Debt discussion: Finance Ministry's reaction to the IMF's most recent India consultation details

  • Dec. 27, 2023, 5:04 p.m.

A statement titled "Factual position vis-à-vis IMF's Article IV consultations with India" was released by the Finance Ministry last Friday. To put things in perspective, the International Monetary Fund (IMF) conducts bilateral talks with its members, often once a year, following its Articles of Agreement. After gathering data on the economy and finances and conferring with high-ranking authorities about policy, IMF staff members draft a report that is reviewed by the Fund's executive board. Four days after the IMF disclosed the most recent details of their consultation with India, the Ministry released a statement stating that “certain presumptions have been made taking into account possible scenarios that do not reflect factual position”. The Ministry also cited an IMF estimate that stated severe shocks might raise India's general government debt to 100% of GDP or more in the medium run (by 2027–2028).

The Ministry underlined that other IMF nation assessments show significantly greater extreme "worst-case" scenarios, for example, at 160%, 140%, and 200% of GDP for the U.S., the U.K., and China, respectively, and that this was simply a worst-case scenario and not already a fact.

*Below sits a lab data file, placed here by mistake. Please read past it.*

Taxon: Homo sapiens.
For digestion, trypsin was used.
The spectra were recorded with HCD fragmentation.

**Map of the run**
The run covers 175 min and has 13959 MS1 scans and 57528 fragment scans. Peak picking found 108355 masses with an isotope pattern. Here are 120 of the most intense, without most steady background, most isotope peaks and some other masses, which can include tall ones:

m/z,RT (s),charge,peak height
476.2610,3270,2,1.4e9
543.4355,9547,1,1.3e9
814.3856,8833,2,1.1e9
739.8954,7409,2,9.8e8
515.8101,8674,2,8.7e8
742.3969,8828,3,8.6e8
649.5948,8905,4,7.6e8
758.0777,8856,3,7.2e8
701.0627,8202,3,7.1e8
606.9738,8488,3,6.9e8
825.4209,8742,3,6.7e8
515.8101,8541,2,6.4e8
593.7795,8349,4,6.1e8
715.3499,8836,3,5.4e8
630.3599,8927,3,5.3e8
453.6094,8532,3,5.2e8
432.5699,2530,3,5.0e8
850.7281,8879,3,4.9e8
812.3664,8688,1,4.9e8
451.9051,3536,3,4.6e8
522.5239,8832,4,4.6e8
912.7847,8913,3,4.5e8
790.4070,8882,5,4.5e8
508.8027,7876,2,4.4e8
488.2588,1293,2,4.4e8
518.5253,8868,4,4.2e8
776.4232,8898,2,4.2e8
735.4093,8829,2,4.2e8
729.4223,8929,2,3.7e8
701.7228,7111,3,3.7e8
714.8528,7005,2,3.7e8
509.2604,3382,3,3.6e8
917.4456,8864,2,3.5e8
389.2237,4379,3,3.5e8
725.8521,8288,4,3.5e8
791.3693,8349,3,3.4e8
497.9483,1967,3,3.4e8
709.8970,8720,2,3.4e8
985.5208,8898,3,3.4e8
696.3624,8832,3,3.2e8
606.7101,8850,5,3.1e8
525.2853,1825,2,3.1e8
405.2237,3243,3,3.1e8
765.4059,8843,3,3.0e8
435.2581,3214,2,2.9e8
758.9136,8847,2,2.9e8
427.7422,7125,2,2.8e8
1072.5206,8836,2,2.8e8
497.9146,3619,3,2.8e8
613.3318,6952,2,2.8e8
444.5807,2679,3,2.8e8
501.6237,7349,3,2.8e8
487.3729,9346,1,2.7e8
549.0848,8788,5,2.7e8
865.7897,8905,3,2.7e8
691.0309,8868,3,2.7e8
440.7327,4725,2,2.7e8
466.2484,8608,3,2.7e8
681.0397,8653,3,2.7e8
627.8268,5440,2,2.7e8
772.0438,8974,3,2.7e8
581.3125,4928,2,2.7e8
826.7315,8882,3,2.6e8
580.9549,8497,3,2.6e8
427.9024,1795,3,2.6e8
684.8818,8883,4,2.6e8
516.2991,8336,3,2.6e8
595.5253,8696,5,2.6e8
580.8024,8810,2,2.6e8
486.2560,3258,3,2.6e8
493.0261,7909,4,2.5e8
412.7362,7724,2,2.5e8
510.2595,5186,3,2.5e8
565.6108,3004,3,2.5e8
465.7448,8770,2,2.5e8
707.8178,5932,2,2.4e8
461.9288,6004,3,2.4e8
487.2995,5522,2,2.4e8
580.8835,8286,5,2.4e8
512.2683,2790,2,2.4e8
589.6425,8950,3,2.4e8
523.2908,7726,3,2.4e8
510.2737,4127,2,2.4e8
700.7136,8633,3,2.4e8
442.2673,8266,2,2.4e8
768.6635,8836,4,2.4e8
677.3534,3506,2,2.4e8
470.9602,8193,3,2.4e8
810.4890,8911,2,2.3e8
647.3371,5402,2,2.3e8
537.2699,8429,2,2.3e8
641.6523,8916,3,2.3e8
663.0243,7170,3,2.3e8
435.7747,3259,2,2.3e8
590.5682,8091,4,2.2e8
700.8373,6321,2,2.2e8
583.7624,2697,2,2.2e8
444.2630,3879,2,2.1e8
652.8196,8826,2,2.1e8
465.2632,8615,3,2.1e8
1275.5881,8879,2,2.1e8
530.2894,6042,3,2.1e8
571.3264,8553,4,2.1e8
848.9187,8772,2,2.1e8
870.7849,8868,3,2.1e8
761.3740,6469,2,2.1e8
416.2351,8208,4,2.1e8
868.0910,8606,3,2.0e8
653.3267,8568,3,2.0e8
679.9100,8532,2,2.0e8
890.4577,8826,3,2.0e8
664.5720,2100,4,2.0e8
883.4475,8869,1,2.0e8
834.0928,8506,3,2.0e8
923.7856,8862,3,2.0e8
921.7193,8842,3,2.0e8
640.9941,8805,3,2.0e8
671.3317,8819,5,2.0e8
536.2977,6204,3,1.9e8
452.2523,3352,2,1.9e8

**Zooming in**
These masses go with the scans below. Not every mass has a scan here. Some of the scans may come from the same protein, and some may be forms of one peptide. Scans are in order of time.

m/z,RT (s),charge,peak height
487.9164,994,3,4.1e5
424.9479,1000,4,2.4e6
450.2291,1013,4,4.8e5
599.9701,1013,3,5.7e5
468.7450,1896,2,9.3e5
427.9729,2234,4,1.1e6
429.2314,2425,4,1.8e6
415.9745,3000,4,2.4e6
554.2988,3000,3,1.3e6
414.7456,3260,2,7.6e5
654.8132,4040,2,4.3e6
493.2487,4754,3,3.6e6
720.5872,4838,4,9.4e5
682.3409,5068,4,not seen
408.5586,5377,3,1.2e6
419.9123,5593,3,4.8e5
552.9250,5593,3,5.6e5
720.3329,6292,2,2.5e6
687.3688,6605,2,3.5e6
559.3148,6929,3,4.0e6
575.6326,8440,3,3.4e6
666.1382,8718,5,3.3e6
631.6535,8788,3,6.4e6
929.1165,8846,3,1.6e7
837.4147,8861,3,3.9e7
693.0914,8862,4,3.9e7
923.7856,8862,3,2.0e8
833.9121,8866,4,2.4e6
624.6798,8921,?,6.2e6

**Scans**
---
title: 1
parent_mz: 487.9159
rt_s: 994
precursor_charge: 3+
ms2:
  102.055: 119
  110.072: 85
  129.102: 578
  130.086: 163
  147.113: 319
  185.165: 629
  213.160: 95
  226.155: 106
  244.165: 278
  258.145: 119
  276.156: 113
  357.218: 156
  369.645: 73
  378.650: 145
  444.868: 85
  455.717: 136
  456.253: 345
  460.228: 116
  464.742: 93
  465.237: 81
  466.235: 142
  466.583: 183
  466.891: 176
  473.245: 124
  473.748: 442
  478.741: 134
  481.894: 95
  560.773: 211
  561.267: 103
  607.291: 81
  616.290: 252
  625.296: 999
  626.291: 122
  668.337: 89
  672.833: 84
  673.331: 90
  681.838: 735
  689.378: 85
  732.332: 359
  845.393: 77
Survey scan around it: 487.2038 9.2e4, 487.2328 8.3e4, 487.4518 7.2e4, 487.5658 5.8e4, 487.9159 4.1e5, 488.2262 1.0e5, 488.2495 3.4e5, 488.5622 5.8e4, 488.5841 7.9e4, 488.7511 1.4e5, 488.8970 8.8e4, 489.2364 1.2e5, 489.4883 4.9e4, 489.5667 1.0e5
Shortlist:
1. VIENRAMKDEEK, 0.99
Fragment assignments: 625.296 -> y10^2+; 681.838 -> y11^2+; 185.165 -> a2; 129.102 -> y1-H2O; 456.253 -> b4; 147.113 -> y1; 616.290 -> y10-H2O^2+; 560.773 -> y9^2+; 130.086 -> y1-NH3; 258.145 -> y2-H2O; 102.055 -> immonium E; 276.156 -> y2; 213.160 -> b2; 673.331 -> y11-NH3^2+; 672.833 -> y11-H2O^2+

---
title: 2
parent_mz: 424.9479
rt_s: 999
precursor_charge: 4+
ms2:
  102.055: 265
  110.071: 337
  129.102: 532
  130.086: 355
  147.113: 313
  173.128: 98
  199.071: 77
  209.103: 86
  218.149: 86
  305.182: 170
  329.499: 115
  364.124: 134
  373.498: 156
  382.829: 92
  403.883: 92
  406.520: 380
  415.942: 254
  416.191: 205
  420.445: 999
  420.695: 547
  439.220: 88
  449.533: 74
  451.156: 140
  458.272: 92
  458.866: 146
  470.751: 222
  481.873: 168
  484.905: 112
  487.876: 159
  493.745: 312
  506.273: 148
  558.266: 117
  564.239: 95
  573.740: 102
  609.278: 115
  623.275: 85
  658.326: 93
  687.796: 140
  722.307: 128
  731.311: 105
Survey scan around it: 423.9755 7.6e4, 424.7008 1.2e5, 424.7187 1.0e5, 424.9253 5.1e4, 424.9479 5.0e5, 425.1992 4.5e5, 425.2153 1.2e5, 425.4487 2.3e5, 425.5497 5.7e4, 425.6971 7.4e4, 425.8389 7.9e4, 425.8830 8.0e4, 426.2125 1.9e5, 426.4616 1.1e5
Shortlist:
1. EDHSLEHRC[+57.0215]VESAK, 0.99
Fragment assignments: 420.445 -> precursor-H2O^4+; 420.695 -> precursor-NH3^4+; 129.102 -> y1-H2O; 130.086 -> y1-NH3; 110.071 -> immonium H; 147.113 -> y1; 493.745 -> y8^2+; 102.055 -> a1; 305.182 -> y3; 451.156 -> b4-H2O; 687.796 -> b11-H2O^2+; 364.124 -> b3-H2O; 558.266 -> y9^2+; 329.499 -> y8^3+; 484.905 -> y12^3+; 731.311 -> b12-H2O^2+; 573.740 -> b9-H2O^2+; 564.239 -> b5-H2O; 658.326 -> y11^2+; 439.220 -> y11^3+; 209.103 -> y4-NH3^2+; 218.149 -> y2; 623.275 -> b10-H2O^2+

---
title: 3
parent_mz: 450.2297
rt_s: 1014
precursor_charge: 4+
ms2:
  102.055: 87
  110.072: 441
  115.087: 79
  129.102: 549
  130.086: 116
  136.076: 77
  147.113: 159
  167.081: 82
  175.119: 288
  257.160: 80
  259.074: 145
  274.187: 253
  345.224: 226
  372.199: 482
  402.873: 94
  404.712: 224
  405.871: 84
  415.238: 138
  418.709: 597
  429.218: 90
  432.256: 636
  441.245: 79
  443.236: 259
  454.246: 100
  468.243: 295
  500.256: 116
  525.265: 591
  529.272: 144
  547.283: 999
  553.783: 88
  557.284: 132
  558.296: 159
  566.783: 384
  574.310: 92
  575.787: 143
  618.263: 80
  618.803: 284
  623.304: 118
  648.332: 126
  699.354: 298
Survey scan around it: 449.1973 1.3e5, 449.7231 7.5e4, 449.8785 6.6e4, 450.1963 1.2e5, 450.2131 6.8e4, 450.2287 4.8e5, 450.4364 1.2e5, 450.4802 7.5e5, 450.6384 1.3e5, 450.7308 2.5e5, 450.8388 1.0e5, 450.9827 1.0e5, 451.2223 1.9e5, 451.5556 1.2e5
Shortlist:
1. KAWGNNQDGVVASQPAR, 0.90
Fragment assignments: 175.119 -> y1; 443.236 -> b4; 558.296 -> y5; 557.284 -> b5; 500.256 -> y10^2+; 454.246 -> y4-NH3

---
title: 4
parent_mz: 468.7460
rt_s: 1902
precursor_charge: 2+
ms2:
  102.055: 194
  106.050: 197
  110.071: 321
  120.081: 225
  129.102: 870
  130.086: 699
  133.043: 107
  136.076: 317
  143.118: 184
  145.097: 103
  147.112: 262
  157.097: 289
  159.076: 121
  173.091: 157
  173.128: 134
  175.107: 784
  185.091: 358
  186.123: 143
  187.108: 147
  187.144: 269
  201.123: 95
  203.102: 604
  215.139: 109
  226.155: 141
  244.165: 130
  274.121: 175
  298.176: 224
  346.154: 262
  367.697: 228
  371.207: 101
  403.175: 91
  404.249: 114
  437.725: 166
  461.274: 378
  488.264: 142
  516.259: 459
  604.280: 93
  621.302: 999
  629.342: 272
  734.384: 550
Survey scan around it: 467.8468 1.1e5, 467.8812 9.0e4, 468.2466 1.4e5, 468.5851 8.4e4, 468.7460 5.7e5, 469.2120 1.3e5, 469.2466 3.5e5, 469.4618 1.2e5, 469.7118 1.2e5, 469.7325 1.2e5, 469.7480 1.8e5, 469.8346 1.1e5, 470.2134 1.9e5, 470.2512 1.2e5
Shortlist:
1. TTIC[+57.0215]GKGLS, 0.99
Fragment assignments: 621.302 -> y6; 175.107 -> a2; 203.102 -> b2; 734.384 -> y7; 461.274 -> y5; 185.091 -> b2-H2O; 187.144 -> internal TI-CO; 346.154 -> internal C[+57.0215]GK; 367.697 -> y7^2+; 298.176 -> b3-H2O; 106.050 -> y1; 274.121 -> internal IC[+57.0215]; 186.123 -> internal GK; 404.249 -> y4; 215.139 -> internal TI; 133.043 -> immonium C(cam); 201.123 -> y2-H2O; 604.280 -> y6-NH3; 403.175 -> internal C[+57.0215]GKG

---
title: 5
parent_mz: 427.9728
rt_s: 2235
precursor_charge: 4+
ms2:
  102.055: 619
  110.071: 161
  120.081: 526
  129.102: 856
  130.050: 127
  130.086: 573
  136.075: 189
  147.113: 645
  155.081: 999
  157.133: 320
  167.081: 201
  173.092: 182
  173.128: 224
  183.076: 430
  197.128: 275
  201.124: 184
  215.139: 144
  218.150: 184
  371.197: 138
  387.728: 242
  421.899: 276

In 2022–2023 the total debt of the federal and state governments was 81% of GDP, up from 88% in 2020–21. The IMF estimates that, in the right conditions, this might potentially drop to 70% by 2027–2028. The Ministry noted that the shocks that India has experienced this century—such as the epidemic and the financial crisis of 2008—have had an impact on the global economy. In response to early news flashes, it further explained that its statement was “an attempt to arrest misinterpretation or misuse” of its words, which implied that the general government debt would surpass 100% of GDP in the medium term, rather than an IMF rebuttal. Experts in semantics can dispute over whether the communiqué was clarifying or hostile.

The director of India's delegation to the IMF Board has already expressed misgivings on record over the assessments of debt risks [referring to them as "extreme") and several other economic elements made by its staff. IMF staff members' opinions on India's fiscal situation have, on the whole, improved throughout the previous 12 months. They now think that the risks to sovereign stress are modest, notwithstanding their 2022 argument that India's fiscal flexibility is in jeopardy. This is partly because the Centre has been able to meet its fiscal deficit targets recently, despite having debt levels that were approximately 57% of GDP last year. It is imperative that debt be lowered and spending be curtailed in order to maintain the goal of reducing the deficit to 4.5% of GDP by 2025–2026, from an expected 5.9% this year. Though responding negatively to a report's negative detail may sometimes make it more noticeable, words seldom really speak louder than deeds.



Author : Rajdhani Delhi Representative

Rajdhani delhi representative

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